Leave it to third-world countries to invent new ways of recycling. In Rwanda, there is a prison near the Democratic Republic of the Congo that gets approximately one-half of their fuel for the prison by converting human feces into biofuel. Ironically, most of the prisoners at this prison are human rights violators (as are most of the prisoners in Rwanda as a whole). The overcrowded prison means that energy consumption is higher, and the amount of waste produced is greater as well.
Converting waste to biogas has improved three areas of the Rwandan prison situation. Firstly, it saves the Rwandan government nearly $1 million a year that it would have to spend on wood for fuel. Secondly, it has reduced the amount of waste being dumped into nearby Lake Kivu and other rivers. Thirdly, once the waste is processed, it serves as an odor-free fertilizer for the grounds.
The process of converting feces into usable methane gas starts out with a foul odor, but by the end, is odor-free. The program has been so successful that there are now biogas facilities in nearly half of the thirty prisons in Rwanda, and they produce nearly half the necessary electricity to power the prisons.
The facilities resemble giant beehives, and is used widely throughout the world. The process is self-sustaining:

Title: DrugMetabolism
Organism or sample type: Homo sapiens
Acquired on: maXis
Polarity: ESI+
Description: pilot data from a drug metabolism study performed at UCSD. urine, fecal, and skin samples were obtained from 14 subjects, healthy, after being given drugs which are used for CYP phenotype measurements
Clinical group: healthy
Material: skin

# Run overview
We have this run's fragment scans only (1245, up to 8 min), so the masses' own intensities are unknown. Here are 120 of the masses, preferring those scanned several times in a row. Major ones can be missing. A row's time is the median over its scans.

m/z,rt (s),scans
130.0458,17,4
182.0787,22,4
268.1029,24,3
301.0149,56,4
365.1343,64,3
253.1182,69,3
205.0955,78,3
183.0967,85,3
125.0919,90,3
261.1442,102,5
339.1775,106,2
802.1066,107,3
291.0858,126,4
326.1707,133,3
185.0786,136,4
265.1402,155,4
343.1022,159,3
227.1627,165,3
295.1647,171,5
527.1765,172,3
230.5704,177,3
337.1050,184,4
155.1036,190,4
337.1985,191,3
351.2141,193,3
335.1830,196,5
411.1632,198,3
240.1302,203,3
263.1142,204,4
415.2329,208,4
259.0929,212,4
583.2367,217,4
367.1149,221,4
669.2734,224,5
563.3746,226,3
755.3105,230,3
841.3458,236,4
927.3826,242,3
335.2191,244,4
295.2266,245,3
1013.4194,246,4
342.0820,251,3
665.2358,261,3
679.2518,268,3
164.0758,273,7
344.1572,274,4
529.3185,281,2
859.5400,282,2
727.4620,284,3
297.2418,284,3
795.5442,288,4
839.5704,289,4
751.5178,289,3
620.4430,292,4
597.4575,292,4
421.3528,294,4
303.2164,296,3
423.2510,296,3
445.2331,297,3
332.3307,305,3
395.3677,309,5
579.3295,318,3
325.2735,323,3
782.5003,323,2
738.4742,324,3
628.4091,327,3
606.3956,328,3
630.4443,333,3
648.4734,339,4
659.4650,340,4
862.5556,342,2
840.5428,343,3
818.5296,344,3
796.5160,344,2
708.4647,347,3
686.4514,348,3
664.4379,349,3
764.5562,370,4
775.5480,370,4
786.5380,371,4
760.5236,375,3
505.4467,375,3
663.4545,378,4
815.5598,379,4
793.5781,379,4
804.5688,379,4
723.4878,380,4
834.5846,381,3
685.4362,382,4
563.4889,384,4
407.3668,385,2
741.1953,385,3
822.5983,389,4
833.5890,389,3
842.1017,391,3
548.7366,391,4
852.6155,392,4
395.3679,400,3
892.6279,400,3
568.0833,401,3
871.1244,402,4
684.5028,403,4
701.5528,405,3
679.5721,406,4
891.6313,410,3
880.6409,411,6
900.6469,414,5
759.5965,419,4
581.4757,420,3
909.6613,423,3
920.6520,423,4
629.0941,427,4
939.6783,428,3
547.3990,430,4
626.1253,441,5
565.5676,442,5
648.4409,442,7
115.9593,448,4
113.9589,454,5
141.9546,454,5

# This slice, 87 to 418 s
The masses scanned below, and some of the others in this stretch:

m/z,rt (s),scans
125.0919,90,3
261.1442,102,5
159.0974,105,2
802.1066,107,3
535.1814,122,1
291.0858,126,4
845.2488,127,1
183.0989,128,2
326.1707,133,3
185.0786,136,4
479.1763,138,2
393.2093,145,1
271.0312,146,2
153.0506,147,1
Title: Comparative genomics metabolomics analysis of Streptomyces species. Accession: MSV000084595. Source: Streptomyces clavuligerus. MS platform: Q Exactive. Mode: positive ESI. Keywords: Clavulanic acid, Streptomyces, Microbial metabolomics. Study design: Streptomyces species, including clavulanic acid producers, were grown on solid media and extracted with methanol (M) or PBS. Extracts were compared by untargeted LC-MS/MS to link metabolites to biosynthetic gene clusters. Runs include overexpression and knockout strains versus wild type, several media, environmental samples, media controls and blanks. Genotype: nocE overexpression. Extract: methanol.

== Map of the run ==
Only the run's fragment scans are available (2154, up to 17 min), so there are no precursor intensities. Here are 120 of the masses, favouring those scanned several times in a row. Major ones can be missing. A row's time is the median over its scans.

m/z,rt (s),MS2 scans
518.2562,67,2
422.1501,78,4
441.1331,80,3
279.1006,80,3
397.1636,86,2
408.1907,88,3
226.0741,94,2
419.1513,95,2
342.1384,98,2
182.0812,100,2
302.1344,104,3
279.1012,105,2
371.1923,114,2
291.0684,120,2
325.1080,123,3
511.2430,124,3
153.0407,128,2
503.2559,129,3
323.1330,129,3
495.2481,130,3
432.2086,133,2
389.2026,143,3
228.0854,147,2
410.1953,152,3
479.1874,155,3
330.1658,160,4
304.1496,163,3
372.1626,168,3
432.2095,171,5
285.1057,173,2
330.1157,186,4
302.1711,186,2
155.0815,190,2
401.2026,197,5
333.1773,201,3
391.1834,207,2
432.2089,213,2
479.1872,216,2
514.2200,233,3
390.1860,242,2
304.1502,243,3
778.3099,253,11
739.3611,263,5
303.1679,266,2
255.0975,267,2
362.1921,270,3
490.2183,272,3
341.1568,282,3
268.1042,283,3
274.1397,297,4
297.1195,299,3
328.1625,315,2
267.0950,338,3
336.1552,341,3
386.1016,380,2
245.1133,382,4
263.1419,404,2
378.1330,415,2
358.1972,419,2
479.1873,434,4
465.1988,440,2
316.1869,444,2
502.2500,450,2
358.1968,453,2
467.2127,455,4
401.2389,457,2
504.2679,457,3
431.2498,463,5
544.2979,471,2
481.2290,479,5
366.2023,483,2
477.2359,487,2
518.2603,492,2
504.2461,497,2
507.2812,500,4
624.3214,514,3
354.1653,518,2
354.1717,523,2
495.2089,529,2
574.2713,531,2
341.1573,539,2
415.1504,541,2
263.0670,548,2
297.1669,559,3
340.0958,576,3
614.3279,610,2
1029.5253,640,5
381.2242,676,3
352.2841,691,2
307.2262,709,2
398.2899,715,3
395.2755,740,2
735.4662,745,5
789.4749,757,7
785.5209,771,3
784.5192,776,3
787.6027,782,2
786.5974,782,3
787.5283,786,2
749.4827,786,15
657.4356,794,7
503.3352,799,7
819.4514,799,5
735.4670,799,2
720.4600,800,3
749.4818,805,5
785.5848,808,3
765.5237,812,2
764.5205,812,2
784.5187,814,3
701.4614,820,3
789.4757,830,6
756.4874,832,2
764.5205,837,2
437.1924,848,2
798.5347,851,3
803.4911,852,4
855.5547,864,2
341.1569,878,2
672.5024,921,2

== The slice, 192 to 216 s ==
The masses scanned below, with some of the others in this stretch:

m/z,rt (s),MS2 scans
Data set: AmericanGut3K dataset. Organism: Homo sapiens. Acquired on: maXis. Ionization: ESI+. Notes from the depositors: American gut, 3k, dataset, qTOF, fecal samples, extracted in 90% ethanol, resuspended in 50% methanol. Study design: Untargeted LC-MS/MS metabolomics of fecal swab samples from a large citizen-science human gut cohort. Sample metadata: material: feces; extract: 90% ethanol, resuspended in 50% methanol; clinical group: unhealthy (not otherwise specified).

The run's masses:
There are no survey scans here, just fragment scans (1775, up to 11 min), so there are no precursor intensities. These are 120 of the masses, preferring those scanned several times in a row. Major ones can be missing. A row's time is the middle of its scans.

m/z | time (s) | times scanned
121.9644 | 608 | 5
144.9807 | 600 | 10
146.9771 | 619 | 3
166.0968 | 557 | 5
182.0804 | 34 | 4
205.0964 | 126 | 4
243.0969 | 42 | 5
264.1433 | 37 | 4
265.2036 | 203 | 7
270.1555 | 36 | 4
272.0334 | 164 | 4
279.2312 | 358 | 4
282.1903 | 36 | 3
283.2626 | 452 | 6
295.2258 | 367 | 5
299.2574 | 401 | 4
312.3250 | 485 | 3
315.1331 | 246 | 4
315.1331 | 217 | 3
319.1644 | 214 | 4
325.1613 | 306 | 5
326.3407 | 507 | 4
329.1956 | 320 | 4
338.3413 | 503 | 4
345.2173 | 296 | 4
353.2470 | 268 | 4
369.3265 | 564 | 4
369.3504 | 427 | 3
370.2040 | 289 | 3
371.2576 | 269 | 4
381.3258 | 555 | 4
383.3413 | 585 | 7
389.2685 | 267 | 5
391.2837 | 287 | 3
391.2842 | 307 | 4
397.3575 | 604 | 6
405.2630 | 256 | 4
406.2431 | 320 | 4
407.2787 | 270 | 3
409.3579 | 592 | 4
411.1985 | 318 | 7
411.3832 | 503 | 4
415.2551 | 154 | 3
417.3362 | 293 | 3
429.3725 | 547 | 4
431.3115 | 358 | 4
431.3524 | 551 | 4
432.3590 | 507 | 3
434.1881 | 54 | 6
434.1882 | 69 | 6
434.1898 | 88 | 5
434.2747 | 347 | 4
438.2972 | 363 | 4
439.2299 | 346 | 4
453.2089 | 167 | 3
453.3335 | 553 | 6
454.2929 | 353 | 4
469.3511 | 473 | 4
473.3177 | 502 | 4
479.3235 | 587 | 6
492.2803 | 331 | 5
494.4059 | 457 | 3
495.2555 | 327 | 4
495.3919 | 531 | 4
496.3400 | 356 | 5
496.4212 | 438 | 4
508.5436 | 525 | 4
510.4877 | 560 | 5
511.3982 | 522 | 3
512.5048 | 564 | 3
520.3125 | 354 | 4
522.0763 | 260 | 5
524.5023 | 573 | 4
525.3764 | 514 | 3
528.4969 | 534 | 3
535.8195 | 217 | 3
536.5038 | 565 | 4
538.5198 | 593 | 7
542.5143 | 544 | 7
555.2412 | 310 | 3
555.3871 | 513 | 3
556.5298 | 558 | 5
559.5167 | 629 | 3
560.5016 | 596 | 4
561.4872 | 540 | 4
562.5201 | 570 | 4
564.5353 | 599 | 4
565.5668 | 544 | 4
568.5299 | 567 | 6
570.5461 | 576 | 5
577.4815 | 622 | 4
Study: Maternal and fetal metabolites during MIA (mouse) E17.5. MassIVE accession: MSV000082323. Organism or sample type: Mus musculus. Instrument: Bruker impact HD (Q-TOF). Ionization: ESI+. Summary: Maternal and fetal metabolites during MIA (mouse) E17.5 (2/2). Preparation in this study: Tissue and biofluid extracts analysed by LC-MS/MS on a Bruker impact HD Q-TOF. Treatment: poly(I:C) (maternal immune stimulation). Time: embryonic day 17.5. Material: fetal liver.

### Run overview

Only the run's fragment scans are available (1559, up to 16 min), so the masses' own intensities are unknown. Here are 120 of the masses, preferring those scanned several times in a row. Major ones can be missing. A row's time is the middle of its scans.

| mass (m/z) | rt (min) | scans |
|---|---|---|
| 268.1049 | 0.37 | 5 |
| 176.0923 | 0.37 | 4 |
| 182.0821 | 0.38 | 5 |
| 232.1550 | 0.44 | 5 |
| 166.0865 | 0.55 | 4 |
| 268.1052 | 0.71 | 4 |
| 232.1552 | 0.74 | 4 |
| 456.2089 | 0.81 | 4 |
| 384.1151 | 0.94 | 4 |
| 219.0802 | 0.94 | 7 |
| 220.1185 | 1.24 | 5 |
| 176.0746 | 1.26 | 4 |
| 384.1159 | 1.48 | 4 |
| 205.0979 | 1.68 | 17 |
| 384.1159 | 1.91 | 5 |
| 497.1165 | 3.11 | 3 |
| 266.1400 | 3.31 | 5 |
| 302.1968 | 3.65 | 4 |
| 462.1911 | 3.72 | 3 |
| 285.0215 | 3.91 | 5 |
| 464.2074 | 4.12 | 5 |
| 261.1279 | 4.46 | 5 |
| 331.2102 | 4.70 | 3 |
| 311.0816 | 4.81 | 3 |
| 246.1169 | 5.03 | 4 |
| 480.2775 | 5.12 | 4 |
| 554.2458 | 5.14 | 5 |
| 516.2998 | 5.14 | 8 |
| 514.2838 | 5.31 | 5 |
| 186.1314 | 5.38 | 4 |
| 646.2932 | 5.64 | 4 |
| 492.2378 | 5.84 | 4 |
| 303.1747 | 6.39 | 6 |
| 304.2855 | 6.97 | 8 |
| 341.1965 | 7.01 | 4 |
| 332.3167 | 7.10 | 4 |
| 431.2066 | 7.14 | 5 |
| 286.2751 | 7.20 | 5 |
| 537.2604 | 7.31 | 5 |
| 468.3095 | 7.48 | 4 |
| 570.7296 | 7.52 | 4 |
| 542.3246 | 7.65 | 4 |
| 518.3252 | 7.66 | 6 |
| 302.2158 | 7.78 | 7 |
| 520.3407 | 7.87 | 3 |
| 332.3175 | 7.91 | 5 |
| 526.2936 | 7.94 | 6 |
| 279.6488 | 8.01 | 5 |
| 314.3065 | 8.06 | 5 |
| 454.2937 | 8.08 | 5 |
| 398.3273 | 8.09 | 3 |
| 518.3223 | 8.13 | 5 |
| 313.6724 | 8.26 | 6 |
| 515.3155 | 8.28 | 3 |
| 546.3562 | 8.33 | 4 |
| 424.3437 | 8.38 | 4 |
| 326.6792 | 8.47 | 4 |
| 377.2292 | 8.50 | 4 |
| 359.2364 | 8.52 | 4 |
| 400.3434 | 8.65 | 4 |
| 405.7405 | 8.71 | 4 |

The process requires putting a given amount of human or other animal waste into a “digester,” which ferments it using bacteria to release methane gas that can be captured and then burned as fuel. Attached is a “compensating chamber” that replenishes the supply of bacteria to keep the operation self-sustaining.
In four weeks, 100 cubic meters of waste can be converted into 50 cubic meters of fuel, which is used to make electricity and is even used as cooking fuel. The prisoners apparently aren’t deterred by using their own waste to cook with: they see that it works, and so they want to use it.
Rwanda isn’t the only country using waste as fuel: some Nepalese have begun to use it in their homes, and the Swedes use it to power trains. Rwanda is, however, probably the most unique country to use biogas. There’s something poetic about human rights violators using their own waste as a means to create electricity and cook. Now if only such a system would be put into place in the United States. Alas, most first-world countries have other, too well-established means of producing power, and their citizenry would have a collective heart attack if human waste was used as a means of cooking food for human consumption. Third world countries, on the other hand, have no such inhibitions, and it should come as no surprise, then, that they would come up with a way to solve waste problems in an innovative, environmentally friendly, and cost-effective manner.
If you’re curious, you can find instructions on how to build your own biogas plant here.